WHAT SHOULD YOU DO IF YOU ARE PULLED OVER AFTER DRINKING
After an enjoyable dinner party where several bottles of wine were opened—feeling full in body and mind, but not particularly feeling effects of that wine, or so you think—you hop into your car and head home. A couple of blocks from home, you see one of Orange County’s finest flashing emergency lights behind you. The scream of the siren follows shortly thereafter. Your mind races. Did I drink too much? Why am I being pulled over? Am I going to get a DUI?
The outcome may depend on your response and even if you are arrested, the way you handle yourself during the vehicle stop is crucial. The first thing you must do is safely pull over using the appropriate turn indicator as you pull over. Don’t think that because you are only blocks from home, you can pull into your driveway and be legally “safe.” It is a common misconception that the police cannot arrest you without a warrant on private property.
Once you have pulled over, locate your license and registration. A word of advice: If you can’t easily find either one, don’t start frantically searching—for example, dumping out the contents of your glove box—this might look suspicious to the cop. Keep your cool and if you can’t easily find your documents, let the cop know and then take his or her directions. Once the officer has arrived at your vehicle, roll down your window and hand him or her your license and registration.
If the officer smells alcohol on your breath, you will probably be asked to exit the vehicle. Popping chewing gum or some other breath freshener in your mouth won’t save you. Often the fresh smell of chewing gum or a breath mint is a tell-tale sign to the officer. If the officer does not detect alcohol at the initial contact, he or she will look for other signs of alcohol use. Police officers are trained to detect alcohol use as a part of every vehicle stop so the officer will look for the typical signs in the driver’s eyes, speech, or demeanor.
If the officer asks you to step out of the vehicle, your best bet is to do so without argument or hesitation. However, if the officer asks you questions, you do not have to answer. Depending on the nature of the questions, it is often best to politely tell the officer that you decline to answer. Some examples of what sort of questions you might decline to answer are: Have you been drinking? How much have you had to drink? These sorts of questions can and will be used against you if you are arrested for DUI.
If the officer suspects you are under the influence, you will probably be asked to perform Field Sobriety Tests (FSTs). Under the law, you can, and you probably should, decline to submit to these tests. I discuss why you should decline these tests in this earlier blog post. Ultimately, whether you submit to FSTs (and even if you pass with flying colors) if the officer believes you have been drinking, he or she will arrest you for suspected DUI. At that point, you will be asked to submit to a breathalyzer test. Actually, the officer must give you a choice of breath or blood test (and in some cases, urine). Most people opt for the breathalyzer. Neither chemical test will benefit the driver one way or the other as both are accurate measures of BAC (unless there is machine or human error but that is a subject for another day).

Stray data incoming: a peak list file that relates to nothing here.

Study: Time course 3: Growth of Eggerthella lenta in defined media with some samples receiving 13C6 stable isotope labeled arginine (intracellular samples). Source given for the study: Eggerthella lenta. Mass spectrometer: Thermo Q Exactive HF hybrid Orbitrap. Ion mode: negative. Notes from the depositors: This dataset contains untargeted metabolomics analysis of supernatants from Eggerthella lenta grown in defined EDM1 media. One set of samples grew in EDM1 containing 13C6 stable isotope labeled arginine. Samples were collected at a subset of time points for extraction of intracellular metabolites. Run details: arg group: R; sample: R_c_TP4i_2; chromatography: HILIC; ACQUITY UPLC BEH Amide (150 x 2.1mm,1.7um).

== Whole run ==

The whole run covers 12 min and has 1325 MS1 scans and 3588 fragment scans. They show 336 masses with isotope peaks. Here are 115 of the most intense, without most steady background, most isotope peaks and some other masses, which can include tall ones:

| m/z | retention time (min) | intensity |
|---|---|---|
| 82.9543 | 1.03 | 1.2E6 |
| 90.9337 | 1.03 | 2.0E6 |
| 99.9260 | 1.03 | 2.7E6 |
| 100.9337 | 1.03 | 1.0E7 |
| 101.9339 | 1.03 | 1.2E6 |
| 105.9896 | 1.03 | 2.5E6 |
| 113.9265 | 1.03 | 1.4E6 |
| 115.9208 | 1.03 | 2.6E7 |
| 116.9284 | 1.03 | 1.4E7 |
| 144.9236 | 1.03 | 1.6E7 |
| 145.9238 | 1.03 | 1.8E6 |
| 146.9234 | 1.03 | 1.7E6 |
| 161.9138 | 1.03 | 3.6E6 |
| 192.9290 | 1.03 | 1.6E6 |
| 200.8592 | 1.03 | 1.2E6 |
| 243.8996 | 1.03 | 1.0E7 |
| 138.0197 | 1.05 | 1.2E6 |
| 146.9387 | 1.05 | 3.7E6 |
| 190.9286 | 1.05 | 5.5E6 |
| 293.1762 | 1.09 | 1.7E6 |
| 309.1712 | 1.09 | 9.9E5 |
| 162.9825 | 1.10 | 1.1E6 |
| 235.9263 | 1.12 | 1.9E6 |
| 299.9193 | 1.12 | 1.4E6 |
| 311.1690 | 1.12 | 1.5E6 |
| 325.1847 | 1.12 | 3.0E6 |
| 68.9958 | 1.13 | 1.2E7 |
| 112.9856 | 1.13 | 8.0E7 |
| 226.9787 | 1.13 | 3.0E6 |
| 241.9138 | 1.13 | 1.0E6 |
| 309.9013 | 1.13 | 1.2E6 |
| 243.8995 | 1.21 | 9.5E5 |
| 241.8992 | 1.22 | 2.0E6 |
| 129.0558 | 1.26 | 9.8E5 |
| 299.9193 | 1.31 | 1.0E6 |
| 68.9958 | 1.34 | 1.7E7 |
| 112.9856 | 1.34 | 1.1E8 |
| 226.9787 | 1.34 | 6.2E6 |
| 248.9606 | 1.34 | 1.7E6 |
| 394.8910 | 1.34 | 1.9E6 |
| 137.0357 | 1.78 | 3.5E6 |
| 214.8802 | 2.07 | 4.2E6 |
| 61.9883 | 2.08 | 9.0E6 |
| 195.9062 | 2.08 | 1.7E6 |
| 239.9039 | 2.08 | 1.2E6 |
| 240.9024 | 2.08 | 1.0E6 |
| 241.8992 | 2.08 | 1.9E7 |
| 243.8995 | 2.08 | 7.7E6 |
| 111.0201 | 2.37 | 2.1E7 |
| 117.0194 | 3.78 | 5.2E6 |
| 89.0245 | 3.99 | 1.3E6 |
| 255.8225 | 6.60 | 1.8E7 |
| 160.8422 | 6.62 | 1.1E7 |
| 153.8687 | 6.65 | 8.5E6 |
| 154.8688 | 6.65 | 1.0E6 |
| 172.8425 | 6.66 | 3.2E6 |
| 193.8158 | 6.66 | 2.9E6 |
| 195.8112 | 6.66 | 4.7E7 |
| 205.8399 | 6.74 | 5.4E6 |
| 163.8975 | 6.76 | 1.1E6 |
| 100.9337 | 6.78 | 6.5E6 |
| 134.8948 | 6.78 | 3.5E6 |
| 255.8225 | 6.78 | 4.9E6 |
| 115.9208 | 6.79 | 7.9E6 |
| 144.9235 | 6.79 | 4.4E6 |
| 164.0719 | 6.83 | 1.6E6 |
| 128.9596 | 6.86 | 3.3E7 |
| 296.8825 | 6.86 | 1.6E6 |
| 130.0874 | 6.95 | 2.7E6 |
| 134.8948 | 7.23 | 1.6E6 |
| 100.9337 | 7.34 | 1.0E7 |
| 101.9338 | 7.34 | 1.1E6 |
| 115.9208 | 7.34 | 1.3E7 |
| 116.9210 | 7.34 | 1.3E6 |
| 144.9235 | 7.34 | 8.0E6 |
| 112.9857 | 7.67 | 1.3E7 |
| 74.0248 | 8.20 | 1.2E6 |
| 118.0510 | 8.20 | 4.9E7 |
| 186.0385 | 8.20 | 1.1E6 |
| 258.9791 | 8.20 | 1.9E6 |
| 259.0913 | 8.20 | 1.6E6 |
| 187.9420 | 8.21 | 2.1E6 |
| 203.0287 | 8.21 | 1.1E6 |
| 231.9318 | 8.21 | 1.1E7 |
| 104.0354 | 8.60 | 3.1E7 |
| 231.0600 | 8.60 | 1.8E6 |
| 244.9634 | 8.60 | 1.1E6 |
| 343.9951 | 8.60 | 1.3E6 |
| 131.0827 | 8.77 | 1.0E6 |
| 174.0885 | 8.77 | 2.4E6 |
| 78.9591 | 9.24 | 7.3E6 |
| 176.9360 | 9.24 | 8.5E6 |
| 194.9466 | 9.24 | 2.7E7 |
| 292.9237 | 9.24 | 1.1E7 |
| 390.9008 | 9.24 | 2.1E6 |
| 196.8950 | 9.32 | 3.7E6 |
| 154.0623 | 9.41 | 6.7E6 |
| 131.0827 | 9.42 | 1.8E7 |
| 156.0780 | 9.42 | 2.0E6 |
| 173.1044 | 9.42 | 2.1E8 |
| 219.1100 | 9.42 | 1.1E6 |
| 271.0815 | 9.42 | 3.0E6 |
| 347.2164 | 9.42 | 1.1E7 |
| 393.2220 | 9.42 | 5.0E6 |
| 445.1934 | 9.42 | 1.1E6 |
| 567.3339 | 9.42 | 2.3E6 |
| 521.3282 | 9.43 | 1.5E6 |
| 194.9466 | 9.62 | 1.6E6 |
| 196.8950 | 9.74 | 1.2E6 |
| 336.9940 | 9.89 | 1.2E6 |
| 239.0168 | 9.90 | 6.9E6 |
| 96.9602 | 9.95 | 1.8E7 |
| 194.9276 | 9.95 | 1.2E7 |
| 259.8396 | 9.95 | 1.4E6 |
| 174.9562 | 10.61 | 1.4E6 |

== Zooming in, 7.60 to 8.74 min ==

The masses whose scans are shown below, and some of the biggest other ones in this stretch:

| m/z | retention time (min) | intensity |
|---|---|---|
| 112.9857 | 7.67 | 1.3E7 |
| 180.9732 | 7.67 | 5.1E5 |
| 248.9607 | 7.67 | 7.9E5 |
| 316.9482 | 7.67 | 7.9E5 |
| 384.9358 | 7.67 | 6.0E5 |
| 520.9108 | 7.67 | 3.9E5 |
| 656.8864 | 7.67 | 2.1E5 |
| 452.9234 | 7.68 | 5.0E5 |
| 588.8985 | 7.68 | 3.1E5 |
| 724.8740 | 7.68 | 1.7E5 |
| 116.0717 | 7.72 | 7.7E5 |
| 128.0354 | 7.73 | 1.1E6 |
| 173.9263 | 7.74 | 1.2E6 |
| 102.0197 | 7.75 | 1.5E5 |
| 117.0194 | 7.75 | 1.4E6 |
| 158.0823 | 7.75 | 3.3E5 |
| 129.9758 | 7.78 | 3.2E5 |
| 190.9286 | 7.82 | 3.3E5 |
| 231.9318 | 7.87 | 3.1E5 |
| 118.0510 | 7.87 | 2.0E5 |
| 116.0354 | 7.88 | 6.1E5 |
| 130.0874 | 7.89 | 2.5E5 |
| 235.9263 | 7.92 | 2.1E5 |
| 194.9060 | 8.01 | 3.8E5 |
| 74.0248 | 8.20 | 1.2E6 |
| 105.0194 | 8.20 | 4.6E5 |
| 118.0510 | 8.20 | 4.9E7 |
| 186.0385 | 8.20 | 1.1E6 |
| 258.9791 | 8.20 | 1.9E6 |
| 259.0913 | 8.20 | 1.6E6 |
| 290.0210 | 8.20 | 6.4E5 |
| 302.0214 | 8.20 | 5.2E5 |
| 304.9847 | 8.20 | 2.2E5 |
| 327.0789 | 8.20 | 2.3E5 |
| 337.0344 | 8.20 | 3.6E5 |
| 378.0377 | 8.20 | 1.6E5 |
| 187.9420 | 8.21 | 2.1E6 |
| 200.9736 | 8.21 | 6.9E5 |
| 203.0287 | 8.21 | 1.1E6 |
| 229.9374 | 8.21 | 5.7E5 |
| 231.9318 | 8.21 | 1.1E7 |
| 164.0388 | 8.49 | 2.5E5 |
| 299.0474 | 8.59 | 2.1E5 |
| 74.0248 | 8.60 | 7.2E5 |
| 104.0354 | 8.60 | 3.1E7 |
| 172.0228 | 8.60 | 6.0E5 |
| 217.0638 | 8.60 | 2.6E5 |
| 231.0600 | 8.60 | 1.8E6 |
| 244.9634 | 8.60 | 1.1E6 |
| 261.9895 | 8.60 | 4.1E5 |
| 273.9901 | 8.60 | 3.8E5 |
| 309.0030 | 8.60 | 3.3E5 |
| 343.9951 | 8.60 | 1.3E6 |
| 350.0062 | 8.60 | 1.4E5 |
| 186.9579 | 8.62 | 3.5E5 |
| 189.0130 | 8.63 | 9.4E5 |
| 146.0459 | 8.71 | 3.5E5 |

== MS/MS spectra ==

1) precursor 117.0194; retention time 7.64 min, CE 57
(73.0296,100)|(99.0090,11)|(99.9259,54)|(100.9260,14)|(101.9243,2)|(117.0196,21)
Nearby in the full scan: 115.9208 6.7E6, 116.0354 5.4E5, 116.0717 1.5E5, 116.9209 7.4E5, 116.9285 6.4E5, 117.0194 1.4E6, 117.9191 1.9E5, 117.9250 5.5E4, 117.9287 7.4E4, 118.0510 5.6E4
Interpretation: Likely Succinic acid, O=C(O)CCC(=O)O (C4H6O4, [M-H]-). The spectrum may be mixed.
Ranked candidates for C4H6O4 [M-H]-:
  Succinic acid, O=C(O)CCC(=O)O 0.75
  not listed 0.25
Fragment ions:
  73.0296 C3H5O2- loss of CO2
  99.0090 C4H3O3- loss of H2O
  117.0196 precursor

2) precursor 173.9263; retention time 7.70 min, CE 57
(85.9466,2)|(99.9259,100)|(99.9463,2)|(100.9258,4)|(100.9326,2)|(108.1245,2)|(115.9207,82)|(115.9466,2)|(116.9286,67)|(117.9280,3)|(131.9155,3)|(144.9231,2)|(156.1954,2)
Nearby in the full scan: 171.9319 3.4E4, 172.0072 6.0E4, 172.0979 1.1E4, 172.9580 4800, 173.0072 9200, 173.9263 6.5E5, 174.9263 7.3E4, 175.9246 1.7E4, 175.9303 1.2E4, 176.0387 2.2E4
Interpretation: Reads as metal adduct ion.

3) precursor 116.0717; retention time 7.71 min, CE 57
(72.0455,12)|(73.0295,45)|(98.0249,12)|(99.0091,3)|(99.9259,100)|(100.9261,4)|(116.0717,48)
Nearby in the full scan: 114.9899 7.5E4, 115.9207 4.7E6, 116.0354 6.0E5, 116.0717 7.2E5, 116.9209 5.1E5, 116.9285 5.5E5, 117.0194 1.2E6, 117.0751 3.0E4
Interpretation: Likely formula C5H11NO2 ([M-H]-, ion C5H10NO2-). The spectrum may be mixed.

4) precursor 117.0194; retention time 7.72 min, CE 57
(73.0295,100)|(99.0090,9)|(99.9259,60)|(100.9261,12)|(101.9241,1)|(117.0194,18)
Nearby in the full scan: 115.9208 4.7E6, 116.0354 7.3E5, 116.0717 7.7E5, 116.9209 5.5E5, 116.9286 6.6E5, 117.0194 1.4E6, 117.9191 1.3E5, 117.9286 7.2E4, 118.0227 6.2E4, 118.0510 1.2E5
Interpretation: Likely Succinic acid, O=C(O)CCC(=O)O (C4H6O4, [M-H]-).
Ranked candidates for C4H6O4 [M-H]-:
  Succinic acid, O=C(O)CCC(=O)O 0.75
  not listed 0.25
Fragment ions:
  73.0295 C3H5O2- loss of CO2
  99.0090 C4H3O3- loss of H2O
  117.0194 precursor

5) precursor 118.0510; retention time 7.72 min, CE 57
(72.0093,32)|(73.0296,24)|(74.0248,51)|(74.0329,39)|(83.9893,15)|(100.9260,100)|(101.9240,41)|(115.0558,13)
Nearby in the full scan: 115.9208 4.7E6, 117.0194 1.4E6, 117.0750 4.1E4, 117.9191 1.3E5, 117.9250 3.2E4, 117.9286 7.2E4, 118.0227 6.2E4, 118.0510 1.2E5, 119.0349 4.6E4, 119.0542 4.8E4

You can, but it would be very, unwise to refuse the chemical test. Refusing a chemical test for blood alcohol will guarantee a DUI with harsher penalties against you. California has an implied consent law, which basically means that by driving on California’s roads and highways, you have already consented to the chemical test. Refusing the test results in a much worse outcome than just taking the test, even if you know you have been drinking too much. But it is important to distinguish between refusing a chemical test before and after an arrest. If the officer has not yet arrested you for suspected DUI, a roadside breathalyzer test is simply another FST and can be refused. Implied consent only operates after an arrest.
If the officer asks to search your vehicle, you have the right to refuse the search UNLESS you have already been arrested. If you have not yet been arrested, tell the officer politely, “I do not consent to the search of my vehicle.” Use those exact words. If you have been arrested, the officer has the lawful right to search your vehicle and you can be fairly certain that he or she will conduct that search.
The key to assuring the best outcome to a DUI vehicle stop is to be polite and cooperative but know your rights and exercise them.
If you have been arrested for driving under the influence of alcohol, seeking the advice of an experienced DUI defense attorney should be your first step. Orange County attorney William Weinberg has many years of experience defending DUIs. Contact Mr. Weinberg for a consultation concerning your matter at 949-474-8008 or by emailing him at email@example.com.